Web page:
Wednesday, March 04, 2009

An Italian Native from Monferrato

As I mentioned in yesterday's announcement post, Italy's Piedmont region is blessed with a number of indigenous grapes that produce distinctive wines.

This month, I'm beginning my journey into Piedmont with a blended red wine that was brought into the US by wine impresario Randall Grahm back when Bonny Doon expanded (briefly) into the negociant and importer biz. Since this wine was bottled and sold, Grahm has abandoned this venture to focus on biodynamic winemaking--which is too bad, because this wine represented very good QPR. And I'm not the only blogger to think so. Check out the reaction from Taster A at the blog Smells Like Grape.

The 2005 Bonny Doon Monferrato Rosso Piemontese Blend was an interesting wine that, though a bit tight and flat at first, opened up nicely over the course of the evening. It was blended from 70% Ruche, an indigenous Piedmont grape, 20% Barbera and 10% Syrah. Even when first opened, there were heady aromas of white flowers and plums, and these deepened and got more complex and less overtly perfumey as time passed. The flavors reminded me of pomegranate and cherries, and there was a juicy, spicy aftertaste. This wine has lots of acidity from the combination of Ruche and Barbera, which makes it an excellent and adaptable food wine.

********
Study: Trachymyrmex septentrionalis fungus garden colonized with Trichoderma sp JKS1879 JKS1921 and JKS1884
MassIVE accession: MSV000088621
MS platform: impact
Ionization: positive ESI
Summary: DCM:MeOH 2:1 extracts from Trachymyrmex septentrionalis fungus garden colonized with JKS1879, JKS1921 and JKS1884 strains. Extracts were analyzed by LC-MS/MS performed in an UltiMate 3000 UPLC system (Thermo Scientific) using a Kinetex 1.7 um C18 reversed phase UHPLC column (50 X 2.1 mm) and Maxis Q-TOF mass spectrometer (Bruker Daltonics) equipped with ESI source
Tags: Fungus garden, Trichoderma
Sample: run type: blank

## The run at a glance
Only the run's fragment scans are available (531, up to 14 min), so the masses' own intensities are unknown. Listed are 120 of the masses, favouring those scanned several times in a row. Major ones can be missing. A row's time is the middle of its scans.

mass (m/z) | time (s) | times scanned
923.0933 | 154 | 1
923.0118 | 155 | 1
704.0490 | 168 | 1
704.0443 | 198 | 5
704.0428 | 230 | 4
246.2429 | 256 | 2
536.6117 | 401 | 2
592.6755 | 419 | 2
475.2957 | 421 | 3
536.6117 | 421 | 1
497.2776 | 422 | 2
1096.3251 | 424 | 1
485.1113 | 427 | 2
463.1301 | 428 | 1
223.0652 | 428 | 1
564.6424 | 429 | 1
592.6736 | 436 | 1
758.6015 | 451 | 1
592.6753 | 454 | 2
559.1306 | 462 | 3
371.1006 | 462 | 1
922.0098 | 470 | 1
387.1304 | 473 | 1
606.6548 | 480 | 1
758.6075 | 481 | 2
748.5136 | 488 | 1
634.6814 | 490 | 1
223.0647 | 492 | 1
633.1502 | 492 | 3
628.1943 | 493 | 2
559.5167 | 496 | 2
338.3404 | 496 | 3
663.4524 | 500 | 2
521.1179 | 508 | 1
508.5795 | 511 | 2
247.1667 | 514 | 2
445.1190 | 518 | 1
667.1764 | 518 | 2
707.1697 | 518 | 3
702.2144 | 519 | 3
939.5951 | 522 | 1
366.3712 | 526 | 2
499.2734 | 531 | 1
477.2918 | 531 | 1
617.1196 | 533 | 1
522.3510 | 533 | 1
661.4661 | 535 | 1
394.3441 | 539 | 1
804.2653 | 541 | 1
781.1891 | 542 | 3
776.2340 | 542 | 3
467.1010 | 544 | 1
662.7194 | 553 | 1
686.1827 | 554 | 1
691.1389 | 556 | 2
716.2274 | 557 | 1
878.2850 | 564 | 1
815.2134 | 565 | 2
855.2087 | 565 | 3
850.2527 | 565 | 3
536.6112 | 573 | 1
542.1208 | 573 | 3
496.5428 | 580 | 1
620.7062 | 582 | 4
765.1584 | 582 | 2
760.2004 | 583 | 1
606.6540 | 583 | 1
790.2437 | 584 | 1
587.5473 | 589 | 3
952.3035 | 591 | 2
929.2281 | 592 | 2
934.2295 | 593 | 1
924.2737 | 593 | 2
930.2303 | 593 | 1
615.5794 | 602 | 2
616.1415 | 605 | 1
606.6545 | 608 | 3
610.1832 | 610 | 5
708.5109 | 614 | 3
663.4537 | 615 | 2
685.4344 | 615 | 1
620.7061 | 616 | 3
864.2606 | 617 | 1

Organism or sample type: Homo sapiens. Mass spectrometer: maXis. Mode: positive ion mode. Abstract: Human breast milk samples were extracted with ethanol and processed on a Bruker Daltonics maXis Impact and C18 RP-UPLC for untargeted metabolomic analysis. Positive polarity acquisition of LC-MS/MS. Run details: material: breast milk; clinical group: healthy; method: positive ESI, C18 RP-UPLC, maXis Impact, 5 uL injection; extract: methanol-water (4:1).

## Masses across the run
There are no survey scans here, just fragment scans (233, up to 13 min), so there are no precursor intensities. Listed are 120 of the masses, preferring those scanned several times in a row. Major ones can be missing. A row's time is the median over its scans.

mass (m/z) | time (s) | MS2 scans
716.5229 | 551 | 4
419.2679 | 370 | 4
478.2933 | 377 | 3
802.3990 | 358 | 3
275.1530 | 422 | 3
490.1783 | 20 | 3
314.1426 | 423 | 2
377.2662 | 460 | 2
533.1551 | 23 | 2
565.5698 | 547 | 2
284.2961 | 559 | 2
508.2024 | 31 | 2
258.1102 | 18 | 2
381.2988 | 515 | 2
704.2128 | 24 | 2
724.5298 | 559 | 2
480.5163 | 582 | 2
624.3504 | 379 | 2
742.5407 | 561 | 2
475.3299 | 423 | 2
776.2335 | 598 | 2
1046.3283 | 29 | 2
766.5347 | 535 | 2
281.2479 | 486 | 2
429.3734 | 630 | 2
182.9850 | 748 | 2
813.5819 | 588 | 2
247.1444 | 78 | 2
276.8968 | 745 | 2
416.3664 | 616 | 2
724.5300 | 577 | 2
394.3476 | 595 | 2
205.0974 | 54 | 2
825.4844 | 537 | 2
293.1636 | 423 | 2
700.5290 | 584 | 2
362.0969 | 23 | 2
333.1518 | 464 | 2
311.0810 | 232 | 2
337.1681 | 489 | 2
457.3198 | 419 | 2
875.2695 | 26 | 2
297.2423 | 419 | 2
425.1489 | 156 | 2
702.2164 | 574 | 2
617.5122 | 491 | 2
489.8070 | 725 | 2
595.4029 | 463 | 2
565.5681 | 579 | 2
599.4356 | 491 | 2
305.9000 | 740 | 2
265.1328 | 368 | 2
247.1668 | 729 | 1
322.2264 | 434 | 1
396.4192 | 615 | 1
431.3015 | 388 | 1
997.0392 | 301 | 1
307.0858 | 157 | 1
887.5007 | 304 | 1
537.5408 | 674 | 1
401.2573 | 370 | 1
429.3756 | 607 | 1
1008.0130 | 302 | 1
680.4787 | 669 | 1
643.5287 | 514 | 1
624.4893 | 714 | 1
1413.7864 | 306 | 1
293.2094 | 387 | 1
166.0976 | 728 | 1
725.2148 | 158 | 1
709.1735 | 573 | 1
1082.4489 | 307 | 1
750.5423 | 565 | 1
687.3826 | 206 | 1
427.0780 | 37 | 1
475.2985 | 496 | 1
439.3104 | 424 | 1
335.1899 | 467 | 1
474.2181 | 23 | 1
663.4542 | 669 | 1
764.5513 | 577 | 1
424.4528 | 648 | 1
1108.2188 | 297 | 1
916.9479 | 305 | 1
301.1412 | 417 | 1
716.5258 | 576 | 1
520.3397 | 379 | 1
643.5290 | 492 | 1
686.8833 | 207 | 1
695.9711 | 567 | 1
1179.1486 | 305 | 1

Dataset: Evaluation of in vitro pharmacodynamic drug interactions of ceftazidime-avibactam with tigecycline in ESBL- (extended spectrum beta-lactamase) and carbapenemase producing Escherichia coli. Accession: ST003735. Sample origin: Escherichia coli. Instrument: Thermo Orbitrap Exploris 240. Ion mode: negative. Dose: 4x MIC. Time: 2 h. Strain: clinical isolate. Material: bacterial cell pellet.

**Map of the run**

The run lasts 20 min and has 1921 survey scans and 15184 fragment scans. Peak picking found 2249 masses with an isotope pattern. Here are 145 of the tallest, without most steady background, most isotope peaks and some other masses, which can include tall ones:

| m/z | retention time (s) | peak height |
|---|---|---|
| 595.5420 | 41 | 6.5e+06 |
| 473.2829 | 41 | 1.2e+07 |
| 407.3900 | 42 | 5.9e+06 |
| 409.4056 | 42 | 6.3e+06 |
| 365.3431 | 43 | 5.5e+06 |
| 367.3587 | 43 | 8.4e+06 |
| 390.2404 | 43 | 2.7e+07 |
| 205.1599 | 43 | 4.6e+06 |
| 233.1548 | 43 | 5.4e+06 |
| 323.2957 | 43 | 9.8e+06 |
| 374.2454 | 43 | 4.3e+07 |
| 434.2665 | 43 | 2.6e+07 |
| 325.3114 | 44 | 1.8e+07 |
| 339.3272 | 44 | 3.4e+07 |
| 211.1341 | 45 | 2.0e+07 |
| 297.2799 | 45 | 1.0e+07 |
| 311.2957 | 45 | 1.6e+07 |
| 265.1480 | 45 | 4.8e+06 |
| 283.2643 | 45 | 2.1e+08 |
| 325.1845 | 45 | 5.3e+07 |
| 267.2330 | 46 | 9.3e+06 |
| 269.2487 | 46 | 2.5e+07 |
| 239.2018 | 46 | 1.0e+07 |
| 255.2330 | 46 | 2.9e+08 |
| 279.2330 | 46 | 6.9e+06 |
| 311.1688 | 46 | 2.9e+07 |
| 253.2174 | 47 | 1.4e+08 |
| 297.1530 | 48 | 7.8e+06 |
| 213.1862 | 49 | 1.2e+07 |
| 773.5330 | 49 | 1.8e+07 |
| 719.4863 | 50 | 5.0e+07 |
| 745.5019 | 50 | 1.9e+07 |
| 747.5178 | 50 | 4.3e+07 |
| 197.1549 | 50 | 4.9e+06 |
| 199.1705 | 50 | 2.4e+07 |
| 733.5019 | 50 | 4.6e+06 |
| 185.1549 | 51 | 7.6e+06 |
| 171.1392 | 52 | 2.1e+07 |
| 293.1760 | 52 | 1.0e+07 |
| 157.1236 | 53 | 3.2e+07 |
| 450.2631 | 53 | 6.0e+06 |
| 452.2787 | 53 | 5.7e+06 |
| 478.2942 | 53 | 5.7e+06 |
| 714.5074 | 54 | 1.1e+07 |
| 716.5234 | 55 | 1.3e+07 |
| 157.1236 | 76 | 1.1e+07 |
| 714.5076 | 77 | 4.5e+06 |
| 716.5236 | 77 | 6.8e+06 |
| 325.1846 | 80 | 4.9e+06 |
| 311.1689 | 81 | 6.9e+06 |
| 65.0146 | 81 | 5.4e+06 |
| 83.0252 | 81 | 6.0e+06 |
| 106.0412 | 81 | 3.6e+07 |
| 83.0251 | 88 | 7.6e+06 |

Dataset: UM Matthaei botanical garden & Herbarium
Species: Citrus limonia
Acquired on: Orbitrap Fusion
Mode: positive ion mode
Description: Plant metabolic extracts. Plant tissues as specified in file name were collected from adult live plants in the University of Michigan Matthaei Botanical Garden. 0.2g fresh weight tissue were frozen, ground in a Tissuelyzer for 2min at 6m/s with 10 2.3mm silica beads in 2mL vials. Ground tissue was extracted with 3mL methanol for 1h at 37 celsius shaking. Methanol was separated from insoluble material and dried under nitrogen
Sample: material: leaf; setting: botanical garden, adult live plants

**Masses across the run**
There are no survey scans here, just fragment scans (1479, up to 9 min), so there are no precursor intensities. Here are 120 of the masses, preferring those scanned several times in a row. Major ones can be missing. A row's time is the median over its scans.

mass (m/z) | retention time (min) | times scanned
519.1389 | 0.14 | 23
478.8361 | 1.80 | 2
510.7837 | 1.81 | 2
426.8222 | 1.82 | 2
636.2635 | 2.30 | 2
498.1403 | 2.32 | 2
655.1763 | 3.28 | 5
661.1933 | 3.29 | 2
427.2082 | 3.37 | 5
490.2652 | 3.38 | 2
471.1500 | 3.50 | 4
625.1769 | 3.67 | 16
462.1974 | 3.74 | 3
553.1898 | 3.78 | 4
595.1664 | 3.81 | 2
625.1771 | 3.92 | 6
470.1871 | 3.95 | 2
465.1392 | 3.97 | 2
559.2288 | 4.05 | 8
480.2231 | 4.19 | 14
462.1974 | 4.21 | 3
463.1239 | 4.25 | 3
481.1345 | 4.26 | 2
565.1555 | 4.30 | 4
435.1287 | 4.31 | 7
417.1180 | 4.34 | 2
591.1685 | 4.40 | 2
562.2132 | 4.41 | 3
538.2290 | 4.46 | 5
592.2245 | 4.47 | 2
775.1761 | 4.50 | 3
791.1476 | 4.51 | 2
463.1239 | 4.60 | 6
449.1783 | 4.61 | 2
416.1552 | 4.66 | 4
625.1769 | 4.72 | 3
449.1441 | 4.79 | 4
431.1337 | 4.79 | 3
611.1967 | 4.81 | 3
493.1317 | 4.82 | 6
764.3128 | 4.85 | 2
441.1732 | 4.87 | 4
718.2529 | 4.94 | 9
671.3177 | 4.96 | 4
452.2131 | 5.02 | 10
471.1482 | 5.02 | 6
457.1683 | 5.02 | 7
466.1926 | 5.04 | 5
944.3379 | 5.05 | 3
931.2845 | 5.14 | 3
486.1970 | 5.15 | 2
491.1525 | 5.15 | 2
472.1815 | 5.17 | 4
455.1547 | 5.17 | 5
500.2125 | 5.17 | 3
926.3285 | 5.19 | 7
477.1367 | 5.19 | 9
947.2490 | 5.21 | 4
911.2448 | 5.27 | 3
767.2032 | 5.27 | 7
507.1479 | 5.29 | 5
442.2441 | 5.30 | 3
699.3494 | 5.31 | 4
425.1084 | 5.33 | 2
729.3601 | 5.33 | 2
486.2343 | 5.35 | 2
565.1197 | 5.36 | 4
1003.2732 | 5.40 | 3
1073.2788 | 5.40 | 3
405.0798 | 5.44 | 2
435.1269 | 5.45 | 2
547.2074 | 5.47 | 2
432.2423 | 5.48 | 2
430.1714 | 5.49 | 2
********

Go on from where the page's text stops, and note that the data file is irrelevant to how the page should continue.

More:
We had the wine with a simple, rustic, and flavorful pasta dish: spaghetti with garlicky marsala mushrooms. The garlic was beautiful with the wine's acidity, and the bright fruit flavors in this wine were a nice counterpoint to the earthiness of the mushrooms. I was a bit worried the Marsala and the Ruche would not be a happy partnership, but it was just fine. (If you don't have Ruche, this recipe would be great with another variety from the Piedmont: Nebbiolo)

I got this from the Bonny Doon Wine Club over two years ago, in February of 2007, for $15.30. You can't get it any more--at least not as far as I can tell. However, this wine was actually made by Luca Ferraris, a well-known winemaker from the region and you can find their Ruche for between $18 and $25. Based on the tasting notes on CellarTracker the wine has evolved quite nicely during the two years it has been in my cellar. So if you do go ahead and get some of Ferraris's Ruche, you may want to give it 3-4 years after the vintage date to develop the fruit flavors to go with the upfront aromatics.


Taster B said...

Oh, we love this wine! We opened another bottle recently too, and it had evolved quite a bit since our first tasting in 2007 (thanks for the link :)). I definitely agree with the pomegranate and spicy verdict!

genevelyn said...

I hope I can find this gem. I love the geranium nose of ruche.

Max mickle said...

Do you know what is the favorite wine of Americans? I am surprise to read about a survey based on industry sources from hundreds of interview with restaurants, distributors, importer and wineries throughout the United States release their findings that Americans prefer cheap and fun wines.